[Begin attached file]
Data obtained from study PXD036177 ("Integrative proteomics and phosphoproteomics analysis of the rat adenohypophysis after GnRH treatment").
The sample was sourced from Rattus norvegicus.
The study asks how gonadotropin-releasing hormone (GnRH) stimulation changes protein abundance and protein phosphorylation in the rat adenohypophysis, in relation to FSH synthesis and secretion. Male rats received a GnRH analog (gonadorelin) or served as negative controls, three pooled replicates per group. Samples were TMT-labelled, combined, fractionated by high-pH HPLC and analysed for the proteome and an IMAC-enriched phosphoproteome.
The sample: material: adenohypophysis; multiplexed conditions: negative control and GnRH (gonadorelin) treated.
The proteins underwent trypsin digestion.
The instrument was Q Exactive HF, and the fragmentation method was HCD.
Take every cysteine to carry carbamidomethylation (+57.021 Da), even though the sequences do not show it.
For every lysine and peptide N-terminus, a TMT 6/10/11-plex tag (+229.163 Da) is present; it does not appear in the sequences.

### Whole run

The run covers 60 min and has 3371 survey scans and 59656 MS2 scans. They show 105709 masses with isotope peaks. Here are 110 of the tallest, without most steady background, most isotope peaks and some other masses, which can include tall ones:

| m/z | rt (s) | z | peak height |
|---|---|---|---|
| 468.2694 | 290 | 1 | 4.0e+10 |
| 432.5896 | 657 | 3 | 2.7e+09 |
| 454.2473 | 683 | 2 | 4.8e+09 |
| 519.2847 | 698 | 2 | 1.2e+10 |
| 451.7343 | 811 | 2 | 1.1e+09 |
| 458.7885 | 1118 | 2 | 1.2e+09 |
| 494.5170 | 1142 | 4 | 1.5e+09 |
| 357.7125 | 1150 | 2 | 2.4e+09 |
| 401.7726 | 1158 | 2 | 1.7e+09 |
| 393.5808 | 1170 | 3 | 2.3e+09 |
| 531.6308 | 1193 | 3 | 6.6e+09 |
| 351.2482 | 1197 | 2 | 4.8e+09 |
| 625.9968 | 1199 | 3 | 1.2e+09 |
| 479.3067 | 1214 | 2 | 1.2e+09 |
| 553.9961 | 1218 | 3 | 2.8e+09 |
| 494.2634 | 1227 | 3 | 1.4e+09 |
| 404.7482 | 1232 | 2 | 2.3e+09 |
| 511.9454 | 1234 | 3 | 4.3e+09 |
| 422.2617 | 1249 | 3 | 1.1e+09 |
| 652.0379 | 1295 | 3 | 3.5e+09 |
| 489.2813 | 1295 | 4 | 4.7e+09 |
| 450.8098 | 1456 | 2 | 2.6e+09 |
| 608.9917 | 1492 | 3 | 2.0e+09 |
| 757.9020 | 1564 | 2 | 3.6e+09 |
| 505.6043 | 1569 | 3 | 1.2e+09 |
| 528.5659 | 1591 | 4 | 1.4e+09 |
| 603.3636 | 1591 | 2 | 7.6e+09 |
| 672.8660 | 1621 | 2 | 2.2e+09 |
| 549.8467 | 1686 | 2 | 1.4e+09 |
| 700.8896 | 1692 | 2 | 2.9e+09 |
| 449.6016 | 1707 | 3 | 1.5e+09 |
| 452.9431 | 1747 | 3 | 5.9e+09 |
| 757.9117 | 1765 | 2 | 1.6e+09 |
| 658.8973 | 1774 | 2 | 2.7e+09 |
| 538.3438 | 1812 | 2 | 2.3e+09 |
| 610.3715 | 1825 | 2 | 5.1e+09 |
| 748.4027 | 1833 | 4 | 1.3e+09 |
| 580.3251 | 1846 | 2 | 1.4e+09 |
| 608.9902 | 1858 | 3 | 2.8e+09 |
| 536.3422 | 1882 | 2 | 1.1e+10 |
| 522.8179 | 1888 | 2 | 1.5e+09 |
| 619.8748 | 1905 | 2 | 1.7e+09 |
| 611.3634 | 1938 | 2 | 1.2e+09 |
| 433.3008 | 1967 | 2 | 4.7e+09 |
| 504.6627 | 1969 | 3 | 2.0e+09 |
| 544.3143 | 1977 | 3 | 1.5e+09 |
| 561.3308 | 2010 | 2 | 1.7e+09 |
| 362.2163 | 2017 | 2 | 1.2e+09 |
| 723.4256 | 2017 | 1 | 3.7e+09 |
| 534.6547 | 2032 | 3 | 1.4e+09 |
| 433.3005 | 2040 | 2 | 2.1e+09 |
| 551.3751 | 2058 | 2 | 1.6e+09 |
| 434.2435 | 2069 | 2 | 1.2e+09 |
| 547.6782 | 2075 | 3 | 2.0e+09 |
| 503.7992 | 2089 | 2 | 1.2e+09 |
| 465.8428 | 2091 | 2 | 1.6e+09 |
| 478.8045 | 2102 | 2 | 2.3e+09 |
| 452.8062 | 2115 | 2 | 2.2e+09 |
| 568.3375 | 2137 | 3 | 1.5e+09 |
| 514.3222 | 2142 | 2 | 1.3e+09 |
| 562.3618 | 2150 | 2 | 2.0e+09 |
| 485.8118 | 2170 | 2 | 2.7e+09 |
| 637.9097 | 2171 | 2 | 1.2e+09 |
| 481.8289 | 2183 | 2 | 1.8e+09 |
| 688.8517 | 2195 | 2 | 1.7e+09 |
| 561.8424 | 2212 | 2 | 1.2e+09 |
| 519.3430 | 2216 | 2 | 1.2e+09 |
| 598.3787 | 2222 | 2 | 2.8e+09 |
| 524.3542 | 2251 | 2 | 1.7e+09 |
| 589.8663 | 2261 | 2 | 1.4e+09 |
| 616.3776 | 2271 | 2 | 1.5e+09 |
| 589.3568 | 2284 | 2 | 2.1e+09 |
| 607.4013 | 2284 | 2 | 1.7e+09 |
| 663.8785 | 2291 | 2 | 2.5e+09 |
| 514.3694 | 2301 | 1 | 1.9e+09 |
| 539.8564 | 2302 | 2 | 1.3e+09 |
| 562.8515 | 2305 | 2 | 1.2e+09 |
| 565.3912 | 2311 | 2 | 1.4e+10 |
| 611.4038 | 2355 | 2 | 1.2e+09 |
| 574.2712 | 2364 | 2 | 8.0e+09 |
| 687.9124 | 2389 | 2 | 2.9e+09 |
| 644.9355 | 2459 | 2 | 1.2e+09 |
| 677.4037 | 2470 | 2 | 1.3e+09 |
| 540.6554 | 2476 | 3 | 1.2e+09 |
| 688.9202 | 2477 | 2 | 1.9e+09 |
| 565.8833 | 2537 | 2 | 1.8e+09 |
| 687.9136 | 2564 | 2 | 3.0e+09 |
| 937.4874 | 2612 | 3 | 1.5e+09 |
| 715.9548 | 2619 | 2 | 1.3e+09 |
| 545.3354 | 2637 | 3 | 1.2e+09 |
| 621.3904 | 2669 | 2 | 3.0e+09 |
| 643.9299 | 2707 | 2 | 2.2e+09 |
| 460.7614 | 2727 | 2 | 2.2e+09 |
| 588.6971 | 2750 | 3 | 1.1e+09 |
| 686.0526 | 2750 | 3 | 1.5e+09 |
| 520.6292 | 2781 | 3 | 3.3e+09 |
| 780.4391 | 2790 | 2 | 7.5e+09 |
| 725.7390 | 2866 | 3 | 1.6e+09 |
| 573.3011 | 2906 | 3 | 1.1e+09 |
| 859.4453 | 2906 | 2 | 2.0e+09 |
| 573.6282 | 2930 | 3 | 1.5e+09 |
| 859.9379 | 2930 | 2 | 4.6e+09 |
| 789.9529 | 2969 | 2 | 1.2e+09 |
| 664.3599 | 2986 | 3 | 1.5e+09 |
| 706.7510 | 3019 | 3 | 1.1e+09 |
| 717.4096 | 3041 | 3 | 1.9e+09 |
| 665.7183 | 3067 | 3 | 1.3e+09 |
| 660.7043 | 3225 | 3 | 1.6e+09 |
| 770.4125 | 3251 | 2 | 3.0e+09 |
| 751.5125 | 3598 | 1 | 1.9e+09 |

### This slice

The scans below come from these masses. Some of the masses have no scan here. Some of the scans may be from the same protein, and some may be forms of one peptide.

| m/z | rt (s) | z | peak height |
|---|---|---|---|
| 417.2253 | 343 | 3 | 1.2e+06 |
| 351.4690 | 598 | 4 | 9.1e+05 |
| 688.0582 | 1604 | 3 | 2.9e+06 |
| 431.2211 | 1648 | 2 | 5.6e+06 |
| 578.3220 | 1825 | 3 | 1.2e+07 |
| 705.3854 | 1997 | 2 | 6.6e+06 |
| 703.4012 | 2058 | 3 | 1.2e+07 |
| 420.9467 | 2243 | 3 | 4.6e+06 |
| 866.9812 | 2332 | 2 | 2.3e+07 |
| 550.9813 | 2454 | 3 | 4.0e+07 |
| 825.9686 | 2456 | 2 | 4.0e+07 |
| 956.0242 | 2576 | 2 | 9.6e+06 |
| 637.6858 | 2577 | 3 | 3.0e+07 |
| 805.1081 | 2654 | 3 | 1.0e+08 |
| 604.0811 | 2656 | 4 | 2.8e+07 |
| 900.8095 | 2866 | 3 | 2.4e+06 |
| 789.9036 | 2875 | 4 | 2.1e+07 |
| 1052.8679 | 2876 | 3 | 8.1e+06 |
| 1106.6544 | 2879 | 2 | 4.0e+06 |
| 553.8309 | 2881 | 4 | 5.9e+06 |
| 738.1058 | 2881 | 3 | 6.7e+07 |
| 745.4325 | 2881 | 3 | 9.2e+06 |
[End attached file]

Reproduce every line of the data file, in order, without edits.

Data obtained from study PXD036177 ("Integrative proteomics and phosphoproteomics analysis of the rat adenohypophysis after GnRH treatment").
The sample was sourced from Rattus norvegicus.
The study asks how gonadotropin-releasing hormone (GnRH) stimulation changes protein abundance and protein phosphorylation in the rat adenohypophysis, in relation to FSH synthesis and secretion. Male rats received a GnRH analog (gonadorelin) or served as negative controls, three pooled replicates per group. Samples were TMT-labelled, combined, fractionated by high-pH HPLC and analysed for the proteome and an IMAC-enriched phosphoproteome.
The sample: material: adenohypophysis; multiplexed conditions: negative control and GnRH (gonadorelin) treated.
The proteins underwent trypsin digestion.
The instrument was Q Exactive HF, and the fragmentation method was HCD.
Take every cysteine to carry carbamidomethylation (+57.021 Da), even though the sequences do not show it.
For every lysine and peptide N-terminus, a TMT 6/10/11-plex tag (+229.163 Da) is present; it does not appear in the sequences.

### Whole run

The run covers 60 min and has 3371 survey scans and 59656 MS2 scans. They show 105709 masses with isotope peaks. Here are 110 of the tallest, without most steady background, most isotope peaks and some other masses, which can include tall ones:

| m/z | rt (s) | z | peak height |
|---|---|---|---|
| 468.2694 | 290 | 1 | 4.0e+10 |
| 432.5896 | 657 | 3 | 2.7e+09 |
| 454.2473 | 683 | 2 | 4.8e+09 |
| 519.2847 | 698 | 2 | 1.2e+10 |
| 451.7343 | 811 | 2 | 1.1e+09 |
| 458.7885 | 1118 | 2 | 1.2e+09 |
| 494.5170 | 1142 | 4 | 1.5e+09 |
| 357.7125 | 1150 | 2 | 2.4e+09 |
| 401.7726 | 1158 | 2 | 1.7e+09 |
| 393.5808 | 1170 | 3 | 2.3e+09 |
| 531.6308 | 1193 | 3 | 6.6e+09 |
| 351.2482 | 1197 | 2 | 4.8e+09 |
| 625.9968 | 1199 | 3 | 1.2e+09 |
| 479.3067 | 1214 | 2 | 1.2e+09 |
| 553.9961 | 1218 | 3 | 2.8e+09 |
| 494.2634 | 1227 | 3 | 1.4e+09 |
| 404.7482 | 1232 | 2 | 2.3e+09 |
| 511.9454 | 1234 | 3 | 4.3e+09 |
| 422.2617 | 1249 | 3 | 1.1e+09 |
| 652.0379 | 1295 | 3 | 3.5e+09 |
| 489.2813 | 1295 | 4 | 4.7e+09 |
| 450.8098 | 1456 | 2 | 2.6e+09 |
| 608.9917 | 1492 | 3 | 2.0e+09 |
| 757.9020 | 1564 | 2 | 3.6e+09 |
| 505.6043 | 1569 | 3 | 1.2e+09 |
| 528.5659 | 1591 | 4 | 1.4e+09 |
| 603.3636 | 1591 | 2 | 7.6e+09 |
| 672.8660 | 1621 | 2 | 2.2e+09 |
| 549.8467 | 1686 | 2 | 1.4e+09 |
| 700.8896 | 1692 | 2 | 2.9e+09 |
| 449.6016 | 1707 | 3 | 1.5e+09 |
| 452.9431 | 1747 | 3 | 5.9e+09 |
| 757.9117 | 1765 | 2 | 1.6e+09 |
| 658.8973 | 1774 | 2 | 2.7e+09 |
| 538.3438 | 1812 | 2 | 2.3e+09 |
| 610.3715 | 1825 | 2 | 5.1e+09 |
| 748.4027 | 1833 | 4 | 1.3e+09 |
| 580.3251 | 1846 | 2 | 1.4e+09 |
| 608.9902 | 1858 | 3 | 2.8e+09 |
| 536.3422 | 1882 | 2 | 1.1e+10 |
| 522.8179 | 1888 | 2 | 1.5e+09 |
| 619.8748 | 1905 | 2 | 1.7e+09 |
| 611.3634 | 1938 | 2 | 1.2e+09 |
| 433.3008 | 1967 | 2 | 4.7e+09 |
| 504.6627 | 1969 | 3 | 2.0e+09 |
| 544.3143 | 1977 | 3 | 1.5e+09 |
| 561.3308 | 2010 | 2 | 1.7e+09 |
| 362.2163 | 2017 | 2 | 1.2e+09 |
| 723.4256 | 2017 | 1 | 3.7e+09 |
| 534.6547 | 2032 | 3 | 1.4e+09 |
| 433.3005 | 2040 | 2 | 2.1e+09 |
| 551.3751 | 2058 | 2 | 1.6e+09 |
| 434.2435 | 2069 | 2 | 1.2e+09 |
| 547.6782 | 2075 | 3 | 2.0e+09 |
| 503.7992 | 2089 | 2 | 1.2e+09 |
| 465.8428 | 2091 | 2 | 1.6e+09 |
| 478.8045 | 2102 | 2 | 2.3e+09 |
| 452.8062 | 2115 | 2 | 2.2e+09 |
| 568.3375 | 2137 | 3 | 1.5e+09 |
| 514.3222 | 2142 | 2 | 1.3e+09 |
| 562.3618 | 2150 | 2 | 2.0e+09 |
| 485.8118 | 2170 | 2 | 2.7e+09 |
| 637.9097 | 2171 | 2 | 1.2e+09 |
| 481.8289 | 2183 | 2 | 1.8e+09 |
| 688.8517 | 2195 | 2 | 1.7e+09 |
| 561.8424 | 2212 | 2 | 1.2e+09 |
| 519.3430 | 2216 | 2 | 1.2e+09 |
| 598.3787 | 2222 | 2 | 2.8e+09 |
| 524.3542 | 2251 | 2 | 1.7e+09 |
| 589.8663 | 2261 | 2 | 1.4e+09 |
| 616.3776 | 2271 | 2 | 1.5e+09 |
| 589.3568 | 2284 | 2 | 2.1e+09 |
| 607.4013 | 2284 | 2 | 1.7e+09 |
| 663.8785 | 2291 | 2 | 2.5e+09 |
| 514.3694 | 2301 | 1 | 1.9e+09 |
| 539.8564 | 2302 | 2 | 1.3e+09 |
| 562.8515 | 2305 | 2 | 1.2e+09 |
| 565.3912 | 2311 | 2 | 1.4e+10 |
| 611.4038 | 2355 | 2 | 1.2e+09 |
| 574.2712 | 2364 | 2 | 8.0e+09 |
| 687.9124 | 2389 | 2 | 2.9e+09 |
| 644.9355 | 2459 | 2 | 1.2e+09 |
| 677.4037 | 2470 | 2 | 1.3e+09 |
| 540.6554 | 2476 | 3 | 1.2e+09 |
| 688.9202 | 2477 | 2 | 1.9e+09 |
| 565.8833 | 2537 | 2 | 1.8e+09 |
| 687.9136 | 2564 | 2 | 3.0e+09 |
| 937.4874 | 2612 | 3 | 1.5e+09 |
| 715.9548 | 2619 | 2 | 1.3e+09 |
| 545.3354 | 2637 | 3 | 1.2e+09 |
| 621.3904 | 2669 | 2 | 3.0e+09 |
| 643.9299 | 2707 | 2 | 2.2e+09 |
| 460.7614 | 2727 | 2 | 2.2e+09 |
| 588.6971 | 2750 | 3 | 1.1e+09 |
| 686.0526 | 2750 | 3 | 1.5e+09 |
| 520.6292 | 2781 | 3 | 3.3e+09 |
| 780.4391 | 2790 | 2 | 7.5e+09 |
| 725.7390 | 2866 | 3 | 1.6e+09 |
| 573.3011 | 2906 | 3 | 1.1e+09 |
| 859.4453 | 2906 | 2 | 2.0e+09 |
| 573.6282 | 2930 | 3 | 1.5e+09 |
| 859.9379 | 2930 | 2 | 4.6e+09 |
| 789.9529 | 2969 | 2 | 1.2e+09 |
| 664.3599 | 2986 | 3 | 1.5e+09 |
| 706.7510 | 3019 | 3 | 1.1e+09 |
| 717.4096 | 3041 | 3 | 1.9e+09 |
| 665.7183 | 3067 | 3 | 1.3e+09 |
| 660.7043 | 3225 | 3 | 1.6e+09 |
| 770.4125 | 3251 | 2 | 3.0e+09 |
| 751.5125 | 3598 | 1 | 1.9e+09 |

### This slice

The scans below come from these masses. Some of the masses have no scan here. Some of the scans may be from the same protein, and some may be forms of one peptide.

| m/z | rt (s) | z | peak height |
|---|---|---|---|
| 417.2253 | 343 | 3 | 1.2e+06 |
| 351.4690 | 598 | 4 | 9.1e+05 |
| 688.0582 | 1604 | 3 | 2.9e+06 |
| 431.2211 | 1648 | 2 | 5.6e+06 |
| 578.3220 | 1825 | 3 | 1.2e+07 |
| 705.3854 | 1997 | 2 | 6.6e+06 |
| 703.4012 | 2058 | 3 | 1.2e+07 |
| 420.9467 | 2243 | 3 | 4.6e+06 |
| 866.9812 | 2332 | 2 | 2.3e+07 |
| 550.9813 | 2454 | 3 | 4.0e+07 |
| 825.9686 | 2456 | 2 | 4.0e+07 |
| 956.0242 | 2576 | 2 | 9.6e+06 |
| 637.6858 | 2577 | 3 | 3.0e+07 |
| 805.1081 | 2654 | 3 | 1.0e+08 |
| 604.0811 | 2656 | 4 | 2.8e+07 |
| 900.8095 | 2866 | 3 | 2.4e+06 |
| 789.9036 | 2875 | 4 | 2.1e+07 |
| 1052.8679 | 2876 | 3 | 8.1e+06 |
| 1106.6544 | 2879 | 2 | 4.0e+06 |
| 553.8309 | 2881 | 4 | 5.9e+06 |
| 738.1058 | 2881 | 3 | 6.7e+07 |
| 745.4325 | 2881 | 3 | 9.2e+06 |